Australian-born undecided

Figure 5: Attitudes to 'Something beyond this life' by Ethnicity

Source: NCLS Research, 2009 AuSSA.

Ethnicity: When comparing people born in Australia and overseas, the patterns are relatively consistent with the whole population. For both groups, more people accept there is something beyond than do not.

Those born in Australia are more likely to be undecided about a spiritual dimension than those born overseas (34% vs 31%).

Those born overseas express firmer opinions, with higher proportions who both strongly agree or strongly disagree.


Religious and non-religious views mixed

Figure 6: Attitudes to 'Something beyond this life' by Religion

Source: NCLS Research, 2009 AuSSA.

Religion: People who say they 'have a religion' express higher levels of spiritual belief, with 62% of them agreeing that there is something beyond this life versus 9% not.

Interestingly, almost a third of religious people are uncertain about whether there is anything beyond this life that makes sense of it all (29%).

Non-religious people are more likely to believe there is nothing beyond this life (38% do not agree there is anything beyond). However, a significant proportion of non-religious people still do believe in something beyond this life (24%).

This clearly reinforces the notion that many who do not count themselves religious may still consider there to be a spiritual dimension to life.


Differences by Attendance

Figure 7: Attitudes to 'Something beyond this life' by Attendance

Source: NCLS Research, 2009 AuSSA.

Attendance: Church attendance is very strongly related to the belief that there is something beyond that makes sense of it all.

In fact, nearly all those who attend weekly or more often agree (96%), compared with 78% of those who attend at least monthly, 50% of infrequent attenders, and 27% of non attenders.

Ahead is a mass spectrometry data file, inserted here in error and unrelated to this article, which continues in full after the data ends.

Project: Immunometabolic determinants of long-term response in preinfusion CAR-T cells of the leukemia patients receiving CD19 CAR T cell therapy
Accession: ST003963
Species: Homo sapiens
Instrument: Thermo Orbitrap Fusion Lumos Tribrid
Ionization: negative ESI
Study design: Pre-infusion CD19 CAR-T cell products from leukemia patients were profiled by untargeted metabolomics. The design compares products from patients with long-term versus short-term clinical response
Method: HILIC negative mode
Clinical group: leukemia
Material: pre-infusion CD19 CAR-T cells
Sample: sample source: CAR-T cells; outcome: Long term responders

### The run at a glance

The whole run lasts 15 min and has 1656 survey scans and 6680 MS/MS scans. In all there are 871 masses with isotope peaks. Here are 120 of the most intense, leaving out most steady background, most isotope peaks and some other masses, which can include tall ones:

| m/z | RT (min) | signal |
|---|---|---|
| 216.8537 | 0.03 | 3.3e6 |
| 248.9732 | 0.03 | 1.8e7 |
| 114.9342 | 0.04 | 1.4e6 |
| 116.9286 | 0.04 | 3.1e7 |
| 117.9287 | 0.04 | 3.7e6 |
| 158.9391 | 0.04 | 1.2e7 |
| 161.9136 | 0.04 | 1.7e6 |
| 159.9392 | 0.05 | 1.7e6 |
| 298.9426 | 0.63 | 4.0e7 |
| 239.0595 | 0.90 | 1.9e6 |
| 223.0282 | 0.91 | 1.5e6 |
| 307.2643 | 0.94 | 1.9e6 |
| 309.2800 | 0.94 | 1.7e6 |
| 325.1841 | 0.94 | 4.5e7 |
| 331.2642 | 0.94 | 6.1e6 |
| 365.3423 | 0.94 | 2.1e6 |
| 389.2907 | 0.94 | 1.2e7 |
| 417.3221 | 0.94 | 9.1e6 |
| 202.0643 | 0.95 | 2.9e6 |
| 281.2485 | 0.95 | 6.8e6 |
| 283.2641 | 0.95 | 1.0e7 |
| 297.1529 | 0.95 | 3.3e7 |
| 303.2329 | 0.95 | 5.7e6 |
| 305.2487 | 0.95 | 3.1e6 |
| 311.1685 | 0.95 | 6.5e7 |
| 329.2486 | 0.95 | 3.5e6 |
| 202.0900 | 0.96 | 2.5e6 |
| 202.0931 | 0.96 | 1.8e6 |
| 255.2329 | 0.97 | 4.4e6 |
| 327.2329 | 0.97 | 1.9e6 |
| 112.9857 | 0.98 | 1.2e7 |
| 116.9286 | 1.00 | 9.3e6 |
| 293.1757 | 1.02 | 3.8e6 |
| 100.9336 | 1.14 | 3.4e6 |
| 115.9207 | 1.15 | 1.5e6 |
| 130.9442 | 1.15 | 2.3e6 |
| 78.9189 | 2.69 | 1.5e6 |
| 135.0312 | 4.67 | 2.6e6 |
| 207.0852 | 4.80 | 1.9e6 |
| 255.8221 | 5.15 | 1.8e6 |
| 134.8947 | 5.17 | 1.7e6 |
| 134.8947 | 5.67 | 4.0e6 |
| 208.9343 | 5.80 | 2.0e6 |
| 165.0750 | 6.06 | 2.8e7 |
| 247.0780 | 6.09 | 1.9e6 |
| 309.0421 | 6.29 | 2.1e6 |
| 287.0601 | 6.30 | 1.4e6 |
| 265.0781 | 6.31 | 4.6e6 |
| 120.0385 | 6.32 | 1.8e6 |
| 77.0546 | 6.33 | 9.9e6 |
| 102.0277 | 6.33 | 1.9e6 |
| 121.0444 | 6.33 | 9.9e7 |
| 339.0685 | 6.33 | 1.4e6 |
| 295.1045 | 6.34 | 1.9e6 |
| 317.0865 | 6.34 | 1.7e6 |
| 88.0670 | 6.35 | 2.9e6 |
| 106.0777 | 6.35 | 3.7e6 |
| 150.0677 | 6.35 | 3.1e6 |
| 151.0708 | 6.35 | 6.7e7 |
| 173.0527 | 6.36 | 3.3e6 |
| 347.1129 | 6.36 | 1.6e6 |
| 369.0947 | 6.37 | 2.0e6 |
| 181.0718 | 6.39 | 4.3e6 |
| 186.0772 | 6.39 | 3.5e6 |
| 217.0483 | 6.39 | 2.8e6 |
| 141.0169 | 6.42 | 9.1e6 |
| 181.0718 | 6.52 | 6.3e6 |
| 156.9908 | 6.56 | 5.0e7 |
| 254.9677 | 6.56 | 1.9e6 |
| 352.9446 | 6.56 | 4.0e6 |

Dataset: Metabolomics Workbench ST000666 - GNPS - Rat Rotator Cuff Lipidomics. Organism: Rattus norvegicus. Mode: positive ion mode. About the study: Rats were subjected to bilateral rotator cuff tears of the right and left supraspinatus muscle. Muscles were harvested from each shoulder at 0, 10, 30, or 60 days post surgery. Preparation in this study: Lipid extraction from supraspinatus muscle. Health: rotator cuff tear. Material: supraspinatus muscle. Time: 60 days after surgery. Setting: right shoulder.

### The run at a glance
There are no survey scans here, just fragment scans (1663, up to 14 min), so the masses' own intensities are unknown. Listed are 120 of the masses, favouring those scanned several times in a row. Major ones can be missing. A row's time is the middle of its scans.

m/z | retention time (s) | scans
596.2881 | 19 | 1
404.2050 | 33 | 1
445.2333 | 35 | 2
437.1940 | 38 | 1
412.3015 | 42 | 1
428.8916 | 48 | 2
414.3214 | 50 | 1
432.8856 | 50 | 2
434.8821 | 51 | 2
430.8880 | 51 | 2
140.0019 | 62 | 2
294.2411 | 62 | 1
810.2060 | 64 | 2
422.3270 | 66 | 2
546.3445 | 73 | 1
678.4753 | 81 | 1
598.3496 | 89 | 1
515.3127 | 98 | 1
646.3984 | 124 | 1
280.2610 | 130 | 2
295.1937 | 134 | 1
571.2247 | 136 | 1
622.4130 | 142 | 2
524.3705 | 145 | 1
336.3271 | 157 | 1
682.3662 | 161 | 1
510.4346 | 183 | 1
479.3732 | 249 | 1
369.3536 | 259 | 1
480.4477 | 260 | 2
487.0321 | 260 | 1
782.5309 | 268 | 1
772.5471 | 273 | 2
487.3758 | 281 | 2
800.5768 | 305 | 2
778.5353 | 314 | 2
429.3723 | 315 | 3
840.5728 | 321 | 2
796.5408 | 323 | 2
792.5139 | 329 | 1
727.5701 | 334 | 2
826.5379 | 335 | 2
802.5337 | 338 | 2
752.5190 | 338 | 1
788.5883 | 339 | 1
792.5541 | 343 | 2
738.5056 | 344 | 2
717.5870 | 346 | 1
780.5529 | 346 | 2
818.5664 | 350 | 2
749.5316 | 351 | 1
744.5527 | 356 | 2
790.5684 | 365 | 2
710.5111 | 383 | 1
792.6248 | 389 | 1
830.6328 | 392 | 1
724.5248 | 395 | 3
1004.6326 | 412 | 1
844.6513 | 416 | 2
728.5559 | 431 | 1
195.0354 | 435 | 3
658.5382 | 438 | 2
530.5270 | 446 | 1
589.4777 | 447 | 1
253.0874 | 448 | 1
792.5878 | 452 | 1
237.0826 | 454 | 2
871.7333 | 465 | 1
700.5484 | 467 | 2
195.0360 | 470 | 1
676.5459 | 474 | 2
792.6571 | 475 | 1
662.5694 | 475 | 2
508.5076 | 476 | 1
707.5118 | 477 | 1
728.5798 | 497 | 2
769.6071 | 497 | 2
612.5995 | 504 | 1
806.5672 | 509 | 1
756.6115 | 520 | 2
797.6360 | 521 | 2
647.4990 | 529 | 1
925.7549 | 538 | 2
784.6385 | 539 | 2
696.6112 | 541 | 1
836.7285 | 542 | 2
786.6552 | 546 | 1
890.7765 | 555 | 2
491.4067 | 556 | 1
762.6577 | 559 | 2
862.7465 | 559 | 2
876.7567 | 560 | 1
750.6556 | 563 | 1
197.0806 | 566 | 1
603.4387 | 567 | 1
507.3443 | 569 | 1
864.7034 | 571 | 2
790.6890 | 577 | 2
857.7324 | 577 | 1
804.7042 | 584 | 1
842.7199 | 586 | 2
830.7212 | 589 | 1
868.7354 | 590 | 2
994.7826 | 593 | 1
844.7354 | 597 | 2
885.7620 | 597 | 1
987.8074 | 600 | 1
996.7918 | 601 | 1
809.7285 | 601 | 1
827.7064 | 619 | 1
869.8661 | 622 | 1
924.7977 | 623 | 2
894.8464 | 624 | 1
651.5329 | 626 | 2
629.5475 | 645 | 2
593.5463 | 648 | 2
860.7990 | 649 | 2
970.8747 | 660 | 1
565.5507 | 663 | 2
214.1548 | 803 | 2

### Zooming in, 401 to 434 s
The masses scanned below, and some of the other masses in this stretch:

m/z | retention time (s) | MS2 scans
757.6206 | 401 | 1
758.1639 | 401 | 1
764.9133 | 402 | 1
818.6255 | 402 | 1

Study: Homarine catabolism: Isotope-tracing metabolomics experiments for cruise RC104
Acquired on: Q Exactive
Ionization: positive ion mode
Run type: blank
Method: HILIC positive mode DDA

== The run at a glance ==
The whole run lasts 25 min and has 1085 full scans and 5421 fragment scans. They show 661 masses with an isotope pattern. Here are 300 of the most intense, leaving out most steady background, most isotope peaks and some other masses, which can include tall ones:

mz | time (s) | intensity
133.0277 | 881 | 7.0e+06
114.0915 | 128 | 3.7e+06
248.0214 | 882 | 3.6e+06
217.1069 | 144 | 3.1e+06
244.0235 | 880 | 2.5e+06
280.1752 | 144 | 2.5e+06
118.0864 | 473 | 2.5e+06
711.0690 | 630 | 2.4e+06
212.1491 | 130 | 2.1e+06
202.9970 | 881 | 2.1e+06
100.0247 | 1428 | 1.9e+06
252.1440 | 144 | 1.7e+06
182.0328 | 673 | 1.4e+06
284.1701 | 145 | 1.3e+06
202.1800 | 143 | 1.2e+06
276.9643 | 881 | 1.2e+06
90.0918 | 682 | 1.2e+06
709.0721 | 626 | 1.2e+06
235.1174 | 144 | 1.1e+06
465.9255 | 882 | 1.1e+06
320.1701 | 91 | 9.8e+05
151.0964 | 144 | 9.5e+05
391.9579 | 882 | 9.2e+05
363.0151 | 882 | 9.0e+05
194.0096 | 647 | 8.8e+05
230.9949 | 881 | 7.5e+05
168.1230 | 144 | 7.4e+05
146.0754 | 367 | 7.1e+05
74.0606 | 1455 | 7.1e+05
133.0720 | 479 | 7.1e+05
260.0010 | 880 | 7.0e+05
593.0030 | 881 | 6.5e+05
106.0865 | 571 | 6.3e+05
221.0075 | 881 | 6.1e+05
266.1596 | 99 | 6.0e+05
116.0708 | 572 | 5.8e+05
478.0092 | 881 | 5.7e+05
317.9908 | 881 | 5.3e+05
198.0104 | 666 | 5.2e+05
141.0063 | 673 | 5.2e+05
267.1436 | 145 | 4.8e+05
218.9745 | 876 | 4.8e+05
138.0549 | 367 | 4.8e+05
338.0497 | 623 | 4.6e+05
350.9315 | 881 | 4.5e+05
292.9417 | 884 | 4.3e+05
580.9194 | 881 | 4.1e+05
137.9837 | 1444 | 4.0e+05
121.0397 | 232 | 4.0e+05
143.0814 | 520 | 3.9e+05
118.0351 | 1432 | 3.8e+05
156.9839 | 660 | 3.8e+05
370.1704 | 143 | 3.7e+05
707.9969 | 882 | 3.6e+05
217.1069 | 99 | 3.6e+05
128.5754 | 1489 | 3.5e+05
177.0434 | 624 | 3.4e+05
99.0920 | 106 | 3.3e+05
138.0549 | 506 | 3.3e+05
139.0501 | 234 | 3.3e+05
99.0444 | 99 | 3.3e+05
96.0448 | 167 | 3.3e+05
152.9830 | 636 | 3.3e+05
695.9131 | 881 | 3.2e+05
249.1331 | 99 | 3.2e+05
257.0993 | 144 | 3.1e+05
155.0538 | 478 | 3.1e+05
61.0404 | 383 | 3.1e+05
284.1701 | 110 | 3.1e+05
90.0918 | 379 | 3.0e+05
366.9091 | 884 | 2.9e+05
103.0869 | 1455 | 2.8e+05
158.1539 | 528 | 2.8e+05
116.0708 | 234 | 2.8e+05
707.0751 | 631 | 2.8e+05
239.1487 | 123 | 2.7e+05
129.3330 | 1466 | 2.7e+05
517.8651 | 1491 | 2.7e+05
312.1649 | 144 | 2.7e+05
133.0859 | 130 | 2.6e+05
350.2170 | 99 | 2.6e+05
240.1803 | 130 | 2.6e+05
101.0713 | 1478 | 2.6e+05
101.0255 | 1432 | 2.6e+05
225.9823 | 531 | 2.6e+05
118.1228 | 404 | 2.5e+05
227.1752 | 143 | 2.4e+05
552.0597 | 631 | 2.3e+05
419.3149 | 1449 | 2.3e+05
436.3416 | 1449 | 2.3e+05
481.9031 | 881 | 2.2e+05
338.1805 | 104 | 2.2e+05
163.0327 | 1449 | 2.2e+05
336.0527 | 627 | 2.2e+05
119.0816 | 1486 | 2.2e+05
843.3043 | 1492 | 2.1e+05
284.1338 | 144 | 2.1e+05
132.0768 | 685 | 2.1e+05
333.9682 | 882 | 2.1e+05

The less often a person attends church, the more likely they are to be uncertain or non-committal.

However, non-attendance does not automatically mean disbelief. Four in ten people who never attend church adopt the neutral or uncertain position. Some 27% of those who never attend agree there is something beyond that makes sense of it all, while 32% do not agree.

Data Source:

The International Social Survey Program (ISSP) is an ongoing survey designed to monitor changes in society across a range of countries. In 2009 the ISSP was undertaken in Australia by the Australian National University via the Australian Survey of Social Attitudes (AuSSA).

The survey included a standard component on religion, as well as customised questions regarding religion and spirituality which were commissioned by a consortium that included NCLS Research.

The sample comprised 1718 adults across Australia.

Evans, A. (2009) [computer file], The Australian Survey of Social Attitudes, Australian Social Science Data Archives, The Australian National University, Canberra.